Boykoff is the author of a 2011 book— Who Speaks for the Climate? —which has been called a “path-breaking” analysis of mass-media representations of climate science.  He is a fellow in CU’s Cooperative Institute for Research in Environmental Sciences and a senior visiting research associate in the Environmental Change Institute at the University of Oxford. His research has been cited in Science, Nature, The New York Times, CNN and Columbia Journalism Review.

Coached by these two experts, small groups of students enrolled in “Inside the Greenhouse” will create two “compositions”—original expressions ranging from “choreopoems” to a video montage.

After creating both compositions, each group will choose one to revise and polish, drawing from feedback from the class, the professors and an outside expert panel.

Then collectively, the whole class will create a 30- to 40-minute program—also called “Inside the Greenhouse”—which will include work generated by students and will feature excerpts from an on-stage interview with a “high-profile public figure who has been wrestling with questions regarding climate science, policy and the public.”

Brainstorming communication

That’s all yet to come. But on this day in class, the students observe Clara Boland’s work before describing their concepts for their own compositions.

One group, for instance, assembles at the front of the room and describes its concept: following a person who wastes energy all day. Then, the students say, the scenes will rewind, and the protagonist will make different choices—to conserve energy. At the end, there might be a message that each person can make easy, meaningful choices.

Perhaps the pivotal scene would involve a “drop-dead gorgeous guy” who’s conducting survey about energy usage. A dreamy dude, Osnes suggest, could motivate behavioral change. Osnes observes that in a short video, only one artistic device should be employed. That will help drive the point home, she suggests. Further, she notes, it’s not clear why the protagonist would change her behavior.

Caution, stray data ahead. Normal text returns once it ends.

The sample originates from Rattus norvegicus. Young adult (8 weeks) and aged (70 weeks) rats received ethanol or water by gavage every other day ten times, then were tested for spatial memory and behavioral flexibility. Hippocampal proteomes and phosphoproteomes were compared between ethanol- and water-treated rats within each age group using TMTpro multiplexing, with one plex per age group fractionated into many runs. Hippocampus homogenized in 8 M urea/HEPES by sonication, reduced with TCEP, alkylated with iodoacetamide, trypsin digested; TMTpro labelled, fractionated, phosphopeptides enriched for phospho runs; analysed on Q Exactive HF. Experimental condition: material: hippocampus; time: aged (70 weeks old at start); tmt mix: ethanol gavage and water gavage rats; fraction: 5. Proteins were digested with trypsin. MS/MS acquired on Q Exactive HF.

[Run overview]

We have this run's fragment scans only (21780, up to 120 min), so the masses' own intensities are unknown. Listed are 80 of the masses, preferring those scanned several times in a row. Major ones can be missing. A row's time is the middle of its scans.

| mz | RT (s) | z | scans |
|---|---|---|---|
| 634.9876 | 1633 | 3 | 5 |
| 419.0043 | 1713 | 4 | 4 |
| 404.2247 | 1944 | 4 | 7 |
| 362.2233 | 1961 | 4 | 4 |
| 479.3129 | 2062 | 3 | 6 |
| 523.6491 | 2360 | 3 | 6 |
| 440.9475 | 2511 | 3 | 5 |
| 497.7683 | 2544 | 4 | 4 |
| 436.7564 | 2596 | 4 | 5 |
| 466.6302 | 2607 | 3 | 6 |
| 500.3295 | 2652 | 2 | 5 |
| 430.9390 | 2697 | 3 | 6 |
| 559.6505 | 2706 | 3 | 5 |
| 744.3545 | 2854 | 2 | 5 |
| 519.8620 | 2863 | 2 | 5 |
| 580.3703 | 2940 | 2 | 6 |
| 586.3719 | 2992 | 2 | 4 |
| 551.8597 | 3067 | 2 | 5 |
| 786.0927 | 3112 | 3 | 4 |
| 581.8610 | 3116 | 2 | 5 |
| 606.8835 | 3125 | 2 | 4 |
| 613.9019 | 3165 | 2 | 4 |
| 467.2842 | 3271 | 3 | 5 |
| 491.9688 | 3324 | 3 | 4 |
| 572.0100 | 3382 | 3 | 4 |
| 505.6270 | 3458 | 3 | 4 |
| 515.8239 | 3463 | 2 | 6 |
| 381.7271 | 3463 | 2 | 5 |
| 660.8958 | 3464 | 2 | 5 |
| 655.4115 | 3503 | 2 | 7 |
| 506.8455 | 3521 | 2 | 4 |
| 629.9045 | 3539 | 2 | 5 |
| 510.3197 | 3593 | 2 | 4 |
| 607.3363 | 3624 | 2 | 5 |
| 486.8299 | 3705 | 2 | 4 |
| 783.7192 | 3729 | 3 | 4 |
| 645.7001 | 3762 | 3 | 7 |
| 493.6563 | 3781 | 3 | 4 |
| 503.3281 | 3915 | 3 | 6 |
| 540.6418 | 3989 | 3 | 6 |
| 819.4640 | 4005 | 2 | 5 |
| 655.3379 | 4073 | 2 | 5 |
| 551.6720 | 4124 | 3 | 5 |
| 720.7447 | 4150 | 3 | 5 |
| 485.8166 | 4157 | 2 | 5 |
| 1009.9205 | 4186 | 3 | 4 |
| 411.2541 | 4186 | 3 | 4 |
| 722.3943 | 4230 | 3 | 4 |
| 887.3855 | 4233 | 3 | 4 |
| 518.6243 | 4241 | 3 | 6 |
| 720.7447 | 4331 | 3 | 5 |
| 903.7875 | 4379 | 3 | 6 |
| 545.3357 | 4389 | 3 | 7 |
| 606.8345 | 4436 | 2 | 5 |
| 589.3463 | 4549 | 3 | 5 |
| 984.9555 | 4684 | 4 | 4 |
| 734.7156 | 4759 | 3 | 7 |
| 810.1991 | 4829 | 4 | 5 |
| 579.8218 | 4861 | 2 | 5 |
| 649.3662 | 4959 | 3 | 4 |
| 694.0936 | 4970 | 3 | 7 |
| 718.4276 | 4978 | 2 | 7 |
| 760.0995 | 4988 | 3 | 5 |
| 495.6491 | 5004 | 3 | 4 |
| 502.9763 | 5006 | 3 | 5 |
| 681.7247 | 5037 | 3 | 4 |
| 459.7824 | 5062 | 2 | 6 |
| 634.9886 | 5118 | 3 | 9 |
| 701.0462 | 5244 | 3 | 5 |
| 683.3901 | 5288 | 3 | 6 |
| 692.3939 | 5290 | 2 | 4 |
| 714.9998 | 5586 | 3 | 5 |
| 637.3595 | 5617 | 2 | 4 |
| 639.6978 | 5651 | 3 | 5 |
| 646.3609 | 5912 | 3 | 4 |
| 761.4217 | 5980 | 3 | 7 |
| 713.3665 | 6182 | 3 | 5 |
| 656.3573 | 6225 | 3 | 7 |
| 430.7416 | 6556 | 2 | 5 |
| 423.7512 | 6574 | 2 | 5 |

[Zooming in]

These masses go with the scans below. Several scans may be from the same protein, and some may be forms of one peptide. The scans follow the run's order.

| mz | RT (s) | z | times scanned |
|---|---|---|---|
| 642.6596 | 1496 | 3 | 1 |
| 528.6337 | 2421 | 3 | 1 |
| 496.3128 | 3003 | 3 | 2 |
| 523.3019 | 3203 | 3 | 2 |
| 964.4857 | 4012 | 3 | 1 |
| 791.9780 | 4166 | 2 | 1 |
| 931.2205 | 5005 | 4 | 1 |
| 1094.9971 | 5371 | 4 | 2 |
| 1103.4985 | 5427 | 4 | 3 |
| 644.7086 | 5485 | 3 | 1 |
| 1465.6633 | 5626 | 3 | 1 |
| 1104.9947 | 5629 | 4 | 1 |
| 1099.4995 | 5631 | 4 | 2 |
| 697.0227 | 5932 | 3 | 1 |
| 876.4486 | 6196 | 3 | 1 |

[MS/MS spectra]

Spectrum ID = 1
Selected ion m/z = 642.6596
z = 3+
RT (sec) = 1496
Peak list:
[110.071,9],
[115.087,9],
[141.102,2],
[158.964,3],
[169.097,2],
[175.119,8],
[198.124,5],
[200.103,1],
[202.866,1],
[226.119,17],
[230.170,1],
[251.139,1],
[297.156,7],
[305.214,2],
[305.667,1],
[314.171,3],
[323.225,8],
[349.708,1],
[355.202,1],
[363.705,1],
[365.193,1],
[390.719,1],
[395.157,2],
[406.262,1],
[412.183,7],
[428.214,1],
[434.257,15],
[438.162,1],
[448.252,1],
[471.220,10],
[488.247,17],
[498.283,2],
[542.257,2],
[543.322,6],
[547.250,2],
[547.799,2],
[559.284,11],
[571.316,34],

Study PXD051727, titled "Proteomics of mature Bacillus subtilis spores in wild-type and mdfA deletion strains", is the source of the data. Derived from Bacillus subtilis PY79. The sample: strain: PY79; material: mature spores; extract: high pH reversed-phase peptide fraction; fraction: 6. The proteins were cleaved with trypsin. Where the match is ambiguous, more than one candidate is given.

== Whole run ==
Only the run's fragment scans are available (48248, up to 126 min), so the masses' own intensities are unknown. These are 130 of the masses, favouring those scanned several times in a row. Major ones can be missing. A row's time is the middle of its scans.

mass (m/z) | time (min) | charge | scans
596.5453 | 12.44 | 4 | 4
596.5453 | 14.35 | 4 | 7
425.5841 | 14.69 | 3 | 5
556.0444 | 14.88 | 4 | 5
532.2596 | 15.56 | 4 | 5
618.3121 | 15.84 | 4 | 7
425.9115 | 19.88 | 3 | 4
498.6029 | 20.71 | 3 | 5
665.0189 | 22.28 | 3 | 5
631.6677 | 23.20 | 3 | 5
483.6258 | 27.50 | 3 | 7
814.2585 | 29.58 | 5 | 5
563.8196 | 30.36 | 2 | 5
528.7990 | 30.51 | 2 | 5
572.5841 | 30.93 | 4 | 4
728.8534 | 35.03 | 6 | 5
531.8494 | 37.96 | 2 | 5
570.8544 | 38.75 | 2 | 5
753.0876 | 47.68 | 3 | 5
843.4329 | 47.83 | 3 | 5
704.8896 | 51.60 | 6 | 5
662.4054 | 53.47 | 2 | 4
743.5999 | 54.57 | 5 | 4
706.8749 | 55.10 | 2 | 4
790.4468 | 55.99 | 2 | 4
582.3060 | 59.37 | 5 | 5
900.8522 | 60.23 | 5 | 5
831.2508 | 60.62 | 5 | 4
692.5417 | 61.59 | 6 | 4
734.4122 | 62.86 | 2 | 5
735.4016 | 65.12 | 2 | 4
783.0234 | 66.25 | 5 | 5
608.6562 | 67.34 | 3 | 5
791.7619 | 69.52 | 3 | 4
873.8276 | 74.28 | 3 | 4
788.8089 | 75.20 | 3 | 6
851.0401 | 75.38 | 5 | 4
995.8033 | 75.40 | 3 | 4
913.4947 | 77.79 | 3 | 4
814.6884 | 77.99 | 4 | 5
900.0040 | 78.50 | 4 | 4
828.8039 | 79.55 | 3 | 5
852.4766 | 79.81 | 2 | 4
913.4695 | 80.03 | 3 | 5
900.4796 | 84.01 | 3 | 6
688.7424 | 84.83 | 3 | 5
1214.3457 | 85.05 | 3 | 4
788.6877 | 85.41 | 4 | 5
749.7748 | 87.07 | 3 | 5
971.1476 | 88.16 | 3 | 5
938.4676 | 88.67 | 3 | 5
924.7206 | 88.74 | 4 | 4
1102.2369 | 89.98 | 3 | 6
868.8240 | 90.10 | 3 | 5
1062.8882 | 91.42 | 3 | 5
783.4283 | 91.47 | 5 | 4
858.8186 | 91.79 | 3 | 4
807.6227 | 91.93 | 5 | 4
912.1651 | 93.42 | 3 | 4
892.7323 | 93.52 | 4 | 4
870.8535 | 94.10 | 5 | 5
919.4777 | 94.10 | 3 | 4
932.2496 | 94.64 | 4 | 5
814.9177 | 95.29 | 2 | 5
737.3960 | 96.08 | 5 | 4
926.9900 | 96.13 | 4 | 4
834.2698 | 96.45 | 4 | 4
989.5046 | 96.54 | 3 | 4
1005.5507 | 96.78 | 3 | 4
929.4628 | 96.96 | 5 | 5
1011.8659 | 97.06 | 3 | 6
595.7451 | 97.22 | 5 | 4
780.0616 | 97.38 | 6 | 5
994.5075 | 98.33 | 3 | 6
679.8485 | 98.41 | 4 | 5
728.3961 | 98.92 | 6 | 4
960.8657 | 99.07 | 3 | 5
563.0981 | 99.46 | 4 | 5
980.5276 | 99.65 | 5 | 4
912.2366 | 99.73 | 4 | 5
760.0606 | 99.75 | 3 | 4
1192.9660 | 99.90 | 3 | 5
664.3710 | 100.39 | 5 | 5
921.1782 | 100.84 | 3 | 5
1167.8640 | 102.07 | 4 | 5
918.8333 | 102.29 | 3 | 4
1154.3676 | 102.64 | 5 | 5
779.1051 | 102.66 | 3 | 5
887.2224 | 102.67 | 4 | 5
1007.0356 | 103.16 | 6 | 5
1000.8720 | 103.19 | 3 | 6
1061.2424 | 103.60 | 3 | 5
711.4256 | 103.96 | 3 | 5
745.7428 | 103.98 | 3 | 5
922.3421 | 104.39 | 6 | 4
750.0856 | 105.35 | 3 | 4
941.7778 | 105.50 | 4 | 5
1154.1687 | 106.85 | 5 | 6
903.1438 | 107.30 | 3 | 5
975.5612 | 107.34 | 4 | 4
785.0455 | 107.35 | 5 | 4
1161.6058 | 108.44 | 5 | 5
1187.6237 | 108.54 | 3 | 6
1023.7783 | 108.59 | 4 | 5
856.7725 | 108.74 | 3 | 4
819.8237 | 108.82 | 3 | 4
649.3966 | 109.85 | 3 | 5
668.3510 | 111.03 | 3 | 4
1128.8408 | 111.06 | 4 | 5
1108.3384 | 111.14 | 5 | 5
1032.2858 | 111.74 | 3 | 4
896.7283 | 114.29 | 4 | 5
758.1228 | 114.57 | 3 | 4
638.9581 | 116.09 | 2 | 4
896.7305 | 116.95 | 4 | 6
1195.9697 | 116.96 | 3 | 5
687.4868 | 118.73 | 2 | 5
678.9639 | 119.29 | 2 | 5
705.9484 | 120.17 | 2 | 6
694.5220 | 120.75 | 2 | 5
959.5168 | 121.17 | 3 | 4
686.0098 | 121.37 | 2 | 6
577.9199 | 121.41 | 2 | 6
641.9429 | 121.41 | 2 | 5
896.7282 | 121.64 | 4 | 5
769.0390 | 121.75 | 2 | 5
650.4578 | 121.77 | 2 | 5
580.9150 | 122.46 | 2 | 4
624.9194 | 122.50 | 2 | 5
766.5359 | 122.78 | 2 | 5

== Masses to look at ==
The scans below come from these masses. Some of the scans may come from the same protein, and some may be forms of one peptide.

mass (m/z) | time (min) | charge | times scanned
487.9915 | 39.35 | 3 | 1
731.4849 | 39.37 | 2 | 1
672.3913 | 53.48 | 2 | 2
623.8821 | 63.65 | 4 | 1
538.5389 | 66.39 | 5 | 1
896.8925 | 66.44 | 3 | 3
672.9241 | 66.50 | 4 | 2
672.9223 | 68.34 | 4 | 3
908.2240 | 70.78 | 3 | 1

Another group of students proposes a variation on a series of commercials from Liberty Mutual, an insurance company. The original commercials depict a series of selfless acts that appear contagious. The tagline is “Responsibility. What’s your policy?”

Boykoff, an expert in climate communication, says being overly earnest could be a “pitfall” that could keep the message from being effectively heard.

Osnes, whose expertise is communication from the stage, concurs: “If using clean energy doesn’t look like fun, that won’t work. Showing somebody freezing in a yurt won’t work.”

Before the class departs, Osnes challenges the students to commit fully to the project. “Let’s do this for real,” she says, emphasizing the point with a quotation from the poet Mary Oliver:

“What is it you’re going to do with your one wild and precious life?”

For more information about supporting academic programs, contact Carroll Christman, senior director of development at the CU Foundation, at 303-541-1450. This piece was written by Clint Talbott and originally appeared in the Colorado Arts & Sciences Magazine